JF: What an impressive cadre of highly qualified individuals! Now tell me, what are the typical qualifications of your Ski Patrol colleagues?

Hylton Early: Most of them are either “Outdoor Emergency Care” technician, which is a National Ski Patrol certification, similar to an EMT Basic. Many others are EMT Basic, that is, the first level of EMT. Then, we also have a few paramedics working with us, those are professional patrollers who work part-time. They generally are employed full-time with the Park City or the Salt Lake City Fire Departments and assist us one or two days a week.

JF: So tell me, how many ski patrollers are on any given day on the mountain at Deer Valley?

Hylton Early: We have between 28 and 32 of them on the slopes, every day. If we include the doctor and the nurse, this adds up to 34 medical professionals available to take care of our ski visitors on a daily basis!

In our next blog, we’ll get some important advice about making your ski vacation with us as safe as enjoyable as possible…



Safety. Safety. Safety.

A couple of days ago, I was reading an interview of actor Liam Neeson in Esquire Magazine. Whether or not you are an entertainment junkie like me (hey, I get paid for this addiction, so let’s not knock it!), if you are a skier, you know the sad fate of Neeson’s late wife Natasha Richardson, who suffered what appeared to be a mild concussion as a result of a fall on the bunny slope of a Canadian ski resort two years ago. Richardson left behind a loving family, including two young sons, who live every day with the understanding that her death may have been prevented if she had received immediate medical attention after the fall, rather than ignoring the advice of Ski Patrol and her instructor to do just that.

As a mother and a skier, Richardson’s death has weighed heavily upon me. By nature, I’m cautious. As a kid, I earned the slowest times on the race-course because my fear of crashing outstripped my desire to be a competitor. As an adult, I am hyper-aware of what’s going on around me on the hill—I regularly cede right of way in the name of safety, and I know if I’m ever the uphill skier headed for the makings of a crash with another skier, my best and only option in that moment is to fall down. I also know that if I do have a crash, I’m going to take seriously every shred of advice offered by the pros—from the Ski Patrol to any medical professionals I may encounter as a result.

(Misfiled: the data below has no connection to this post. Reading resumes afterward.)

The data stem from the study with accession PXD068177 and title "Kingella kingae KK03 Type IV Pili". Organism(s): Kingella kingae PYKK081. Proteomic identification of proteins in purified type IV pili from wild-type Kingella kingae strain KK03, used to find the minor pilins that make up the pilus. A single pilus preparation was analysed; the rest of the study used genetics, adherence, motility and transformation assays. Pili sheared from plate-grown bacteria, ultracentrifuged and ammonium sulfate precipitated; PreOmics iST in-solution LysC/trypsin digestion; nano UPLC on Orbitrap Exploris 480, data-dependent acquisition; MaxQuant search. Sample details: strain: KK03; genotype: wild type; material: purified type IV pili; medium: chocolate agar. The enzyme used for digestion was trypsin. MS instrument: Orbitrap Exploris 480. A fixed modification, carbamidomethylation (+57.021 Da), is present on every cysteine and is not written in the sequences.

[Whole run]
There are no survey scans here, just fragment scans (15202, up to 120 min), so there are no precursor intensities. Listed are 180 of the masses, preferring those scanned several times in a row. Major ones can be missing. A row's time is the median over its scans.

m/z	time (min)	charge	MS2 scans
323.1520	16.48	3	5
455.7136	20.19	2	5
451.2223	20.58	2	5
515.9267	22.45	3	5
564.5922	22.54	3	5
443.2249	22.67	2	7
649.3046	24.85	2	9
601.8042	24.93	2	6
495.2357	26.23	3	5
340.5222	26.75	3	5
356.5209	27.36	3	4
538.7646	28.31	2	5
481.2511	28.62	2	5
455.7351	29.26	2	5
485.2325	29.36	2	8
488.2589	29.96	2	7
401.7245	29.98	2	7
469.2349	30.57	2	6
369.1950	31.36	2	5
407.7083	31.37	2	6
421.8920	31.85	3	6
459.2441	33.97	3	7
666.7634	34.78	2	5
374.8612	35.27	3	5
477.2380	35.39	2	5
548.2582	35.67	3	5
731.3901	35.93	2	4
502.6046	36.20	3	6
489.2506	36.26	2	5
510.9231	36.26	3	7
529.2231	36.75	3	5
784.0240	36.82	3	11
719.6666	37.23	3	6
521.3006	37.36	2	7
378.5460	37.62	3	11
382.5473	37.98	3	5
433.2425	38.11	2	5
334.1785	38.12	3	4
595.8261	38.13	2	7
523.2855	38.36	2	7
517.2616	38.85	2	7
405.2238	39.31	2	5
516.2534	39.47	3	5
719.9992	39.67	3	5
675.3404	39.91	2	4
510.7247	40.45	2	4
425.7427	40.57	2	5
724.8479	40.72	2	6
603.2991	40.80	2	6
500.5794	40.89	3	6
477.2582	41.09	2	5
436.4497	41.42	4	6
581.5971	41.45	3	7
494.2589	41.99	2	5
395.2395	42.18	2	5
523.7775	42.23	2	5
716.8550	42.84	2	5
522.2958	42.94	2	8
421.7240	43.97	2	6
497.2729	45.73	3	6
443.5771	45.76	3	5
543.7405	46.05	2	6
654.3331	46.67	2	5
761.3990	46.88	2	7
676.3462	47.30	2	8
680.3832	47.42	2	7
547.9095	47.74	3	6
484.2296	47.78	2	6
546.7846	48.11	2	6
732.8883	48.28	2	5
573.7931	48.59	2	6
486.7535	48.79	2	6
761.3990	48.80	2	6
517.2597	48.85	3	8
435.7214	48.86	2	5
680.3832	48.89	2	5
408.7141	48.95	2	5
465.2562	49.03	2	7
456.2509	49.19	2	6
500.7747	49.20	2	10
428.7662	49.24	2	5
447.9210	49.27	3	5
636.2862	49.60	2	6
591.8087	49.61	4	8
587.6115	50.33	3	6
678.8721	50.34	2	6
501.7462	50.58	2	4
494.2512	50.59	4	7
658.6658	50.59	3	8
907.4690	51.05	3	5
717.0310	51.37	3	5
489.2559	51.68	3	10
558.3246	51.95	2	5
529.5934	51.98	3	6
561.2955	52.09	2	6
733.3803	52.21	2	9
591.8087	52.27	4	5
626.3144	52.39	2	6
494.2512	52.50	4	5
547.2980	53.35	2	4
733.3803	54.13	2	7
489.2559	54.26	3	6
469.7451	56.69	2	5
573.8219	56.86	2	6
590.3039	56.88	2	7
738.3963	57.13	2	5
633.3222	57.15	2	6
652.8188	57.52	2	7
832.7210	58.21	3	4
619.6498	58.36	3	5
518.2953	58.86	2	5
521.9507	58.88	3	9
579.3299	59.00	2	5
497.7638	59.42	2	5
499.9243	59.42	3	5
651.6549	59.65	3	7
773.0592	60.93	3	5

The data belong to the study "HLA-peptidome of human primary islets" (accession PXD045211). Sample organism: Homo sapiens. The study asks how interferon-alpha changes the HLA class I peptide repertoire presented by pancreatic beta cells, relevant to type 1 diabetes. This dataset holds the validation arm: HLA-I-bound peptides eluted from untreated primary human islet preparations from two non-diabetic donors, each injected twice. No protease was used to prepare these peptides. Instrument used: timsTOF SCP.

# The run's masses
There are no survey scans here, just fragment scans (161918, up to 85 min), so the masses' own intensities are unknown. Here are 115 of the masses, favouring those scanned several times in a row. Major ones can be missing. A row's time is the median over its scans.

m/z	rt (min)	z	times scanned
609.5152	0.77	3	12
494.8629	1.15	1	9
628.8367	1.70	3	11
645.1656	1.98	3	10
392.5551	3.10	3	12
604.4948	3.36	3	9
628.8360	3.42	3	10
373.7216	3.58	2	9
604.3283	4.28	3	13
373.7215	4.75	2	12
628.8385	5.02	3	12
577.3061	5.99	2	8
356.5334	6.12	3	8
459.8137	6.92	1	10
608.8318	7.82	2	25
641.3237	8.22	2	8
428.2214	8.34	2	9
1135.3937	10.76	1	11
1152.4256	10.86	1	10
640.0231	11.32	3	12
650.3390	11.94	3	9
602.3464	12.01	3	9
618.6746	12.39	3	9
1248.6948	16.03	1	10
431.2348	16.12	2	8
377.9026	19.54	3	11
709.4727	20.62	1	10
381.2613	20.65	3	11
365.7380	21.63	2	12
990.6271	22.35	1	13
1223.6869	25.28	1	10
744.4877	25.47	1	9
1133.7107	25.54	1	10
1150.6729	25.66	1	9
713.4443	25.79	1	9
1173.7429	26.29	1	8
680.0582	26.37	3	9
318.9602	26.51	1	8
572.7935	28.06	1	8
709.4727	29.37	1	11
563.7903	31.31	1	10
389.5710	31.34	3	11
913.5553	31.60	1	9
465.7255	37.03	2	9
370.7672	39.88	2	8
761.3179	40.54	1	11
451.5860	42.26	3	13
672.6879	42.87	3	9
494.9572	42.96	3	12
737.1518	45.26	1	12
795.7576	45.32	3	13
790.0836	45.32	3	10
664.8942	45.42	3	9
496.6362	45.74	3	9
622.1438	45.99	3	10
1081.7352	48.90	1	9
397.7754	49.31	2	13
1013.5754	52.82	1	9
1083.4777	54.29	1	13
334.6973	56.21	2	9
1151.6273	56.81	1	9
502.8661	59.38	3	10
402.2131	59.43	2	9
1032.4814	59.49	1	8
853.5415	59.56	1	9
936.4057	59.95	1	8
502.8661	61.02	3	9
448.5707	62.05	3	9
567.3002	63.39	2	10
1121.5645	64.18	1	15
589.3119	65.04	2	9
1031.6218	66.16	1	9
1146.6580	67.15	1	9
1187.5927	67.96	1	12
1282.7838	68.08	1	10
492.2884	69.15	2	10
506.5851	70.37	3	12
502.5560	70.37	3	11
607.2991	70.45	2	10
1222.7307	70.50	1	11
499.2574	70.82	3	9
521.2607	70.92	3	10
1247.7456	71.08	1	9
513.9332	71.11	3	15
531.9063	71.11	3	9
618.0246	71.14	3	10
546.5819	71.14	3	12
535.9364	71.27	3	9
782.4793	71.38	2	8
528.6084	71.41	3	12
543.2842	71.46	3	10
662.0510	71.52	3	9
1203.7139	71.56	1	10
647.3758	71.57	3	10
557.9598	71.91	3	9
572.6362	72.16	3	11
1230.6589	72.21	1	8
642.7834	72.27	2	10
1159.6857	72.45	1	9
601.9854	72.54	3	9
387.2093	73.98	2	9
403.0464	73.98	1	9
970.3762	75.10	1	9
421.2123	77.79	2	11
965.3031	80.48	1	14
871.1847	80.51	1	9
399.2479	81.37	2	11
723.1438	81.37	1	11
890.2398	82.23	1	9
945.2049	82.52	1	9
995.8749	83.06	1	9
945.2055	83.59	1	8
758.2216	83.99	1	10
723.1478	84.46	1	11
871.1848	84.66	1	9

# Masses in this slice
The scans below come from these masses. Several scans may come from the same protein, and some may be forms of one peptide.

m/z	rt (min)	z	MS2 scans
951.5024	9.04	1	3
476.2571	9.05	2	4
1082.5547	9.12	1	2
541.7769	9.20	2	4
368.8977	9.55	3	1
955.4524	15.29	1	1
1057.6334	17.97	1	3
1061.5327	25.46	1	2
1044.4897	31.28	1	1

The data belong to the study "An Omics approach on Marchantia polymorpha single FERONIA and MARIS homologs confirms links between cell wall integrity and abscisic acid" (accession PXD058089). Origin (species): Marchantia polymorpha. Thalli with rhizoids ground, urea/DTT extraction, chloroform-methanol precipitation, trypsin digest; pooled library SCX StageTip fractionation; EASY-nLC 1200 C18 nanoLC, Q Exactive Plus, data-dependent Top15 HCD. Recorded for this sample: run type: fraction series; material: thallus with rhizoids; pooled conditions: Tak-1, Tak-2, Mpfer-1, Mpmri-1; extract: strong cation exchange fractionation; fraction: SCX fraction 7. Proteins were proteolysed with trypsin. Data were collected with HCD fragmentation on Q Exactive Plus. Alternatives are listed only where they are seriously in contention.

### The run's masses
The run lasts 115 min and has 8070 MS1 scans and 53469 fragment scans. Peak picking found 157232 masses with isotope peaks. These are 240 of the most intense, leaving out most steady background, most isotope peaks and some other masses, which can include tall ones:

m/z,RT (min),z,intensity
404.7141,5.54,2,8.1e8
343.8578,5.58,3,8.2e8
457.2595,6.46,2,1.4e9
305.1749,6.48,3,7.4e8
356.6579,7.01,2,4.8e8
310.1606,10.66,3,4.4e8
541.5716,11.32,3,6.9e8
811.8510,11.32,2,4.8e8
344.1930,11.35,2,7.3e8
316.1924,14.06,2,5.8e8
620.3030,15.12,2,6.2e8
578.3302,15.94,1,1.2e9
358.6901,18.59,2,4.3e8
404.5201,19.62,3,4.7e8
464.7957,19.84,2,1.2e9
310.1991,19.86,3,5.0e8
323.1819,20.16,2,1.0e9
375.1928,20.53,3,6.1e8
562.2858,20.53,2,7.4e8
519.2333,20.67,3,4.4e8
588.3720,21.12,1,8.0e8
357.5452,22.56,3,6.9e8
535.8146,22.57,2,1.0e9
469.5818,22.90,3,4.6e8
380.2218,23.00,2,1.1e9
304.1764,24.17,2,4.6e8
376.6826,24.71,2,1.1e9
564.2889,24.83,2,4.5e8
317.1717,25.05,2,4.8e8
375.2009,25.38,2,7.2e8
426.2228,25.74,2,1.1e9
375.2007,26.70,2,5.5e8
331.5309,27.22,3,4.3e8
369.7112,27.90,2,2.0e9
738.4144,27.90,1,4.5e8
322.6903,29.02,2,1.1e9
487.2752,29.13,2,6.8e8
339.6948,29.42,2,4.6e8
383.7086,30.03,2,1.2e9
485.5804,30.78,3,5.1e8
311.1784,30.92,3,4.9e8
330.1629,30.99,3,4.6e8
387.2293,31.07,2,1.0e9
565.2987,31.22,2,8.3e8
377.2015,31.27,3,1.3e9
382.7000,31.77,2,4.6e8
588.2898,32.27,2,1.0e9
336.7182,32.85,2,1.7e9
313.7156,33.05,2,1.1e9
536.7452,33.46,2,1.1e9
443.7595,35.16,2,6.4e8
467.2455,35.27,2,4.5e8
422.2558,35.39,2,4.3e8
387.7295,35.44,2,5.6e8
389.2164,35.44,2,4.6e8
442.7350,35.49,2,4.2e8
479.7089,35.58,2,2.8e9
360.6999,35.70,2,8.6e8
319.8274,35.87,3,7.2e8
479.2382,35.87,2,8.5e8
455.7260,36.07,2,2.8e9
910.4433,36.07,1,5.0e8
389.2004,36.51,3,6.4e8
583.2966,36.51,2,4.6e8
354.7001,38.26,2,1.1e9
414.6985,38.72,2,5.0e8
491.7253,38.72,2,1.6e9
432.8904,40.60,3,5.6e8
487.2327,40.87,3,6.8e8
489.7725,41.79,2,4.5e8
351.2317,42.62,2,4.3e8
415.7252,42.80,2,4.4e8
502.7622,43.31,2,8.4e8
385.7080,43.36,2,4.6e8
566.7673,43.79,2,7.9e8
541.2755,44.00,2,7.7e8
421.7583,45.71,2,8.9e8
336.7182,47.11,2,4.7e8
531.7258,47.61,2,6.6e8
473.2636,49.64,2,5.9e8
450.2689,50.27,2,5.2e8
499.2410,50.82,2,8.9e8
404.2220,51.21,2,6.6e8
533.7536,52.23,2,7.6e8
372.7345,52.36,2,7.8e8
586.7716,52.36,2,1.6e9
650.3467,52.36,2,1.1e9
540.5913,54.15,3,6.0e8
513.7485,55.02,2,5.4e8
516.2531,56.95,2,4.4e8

Nothing ruins a bluebird day like a preventable accident.

I know, I’ve talked mountain safety before, but I’m feeling like I need to do it again. Especially after the events that transpired Sunday. Also, we’re heading into a very busy period at Deer Valley, so I want to make sure that everyone has a great experience on the hill—and avoids the dreaded run….to the hospital.

I hit the slopes on a perfect day with two friends—both far more skilled and experienced skiers than myself (notice a recurring theme? I tend to push myself by skiing with excellence. My dad always said, “It’s hard to soar like an eagle when you are surrounded by turkeys.”)

Anyway, we had the usual tumble-bumble of getting everyone packed off to ski school, and my girls and I hit the lift for our first run. We agreed that the place we wanted to spend our time was Deer Crest, given the beauty of the day, and with the hope that it would be less crowded than other parts of the mountain.  We opted to get over there by skiing Big Stick to Little Stick to the bottom of Deer Hollow. It’s a great run to warm up on, because it’s such varied terrain. Big Stick offers a couple of steep sections, and Little Stick and Deer Hollow give the skis and legs a chance to get in sync for carving.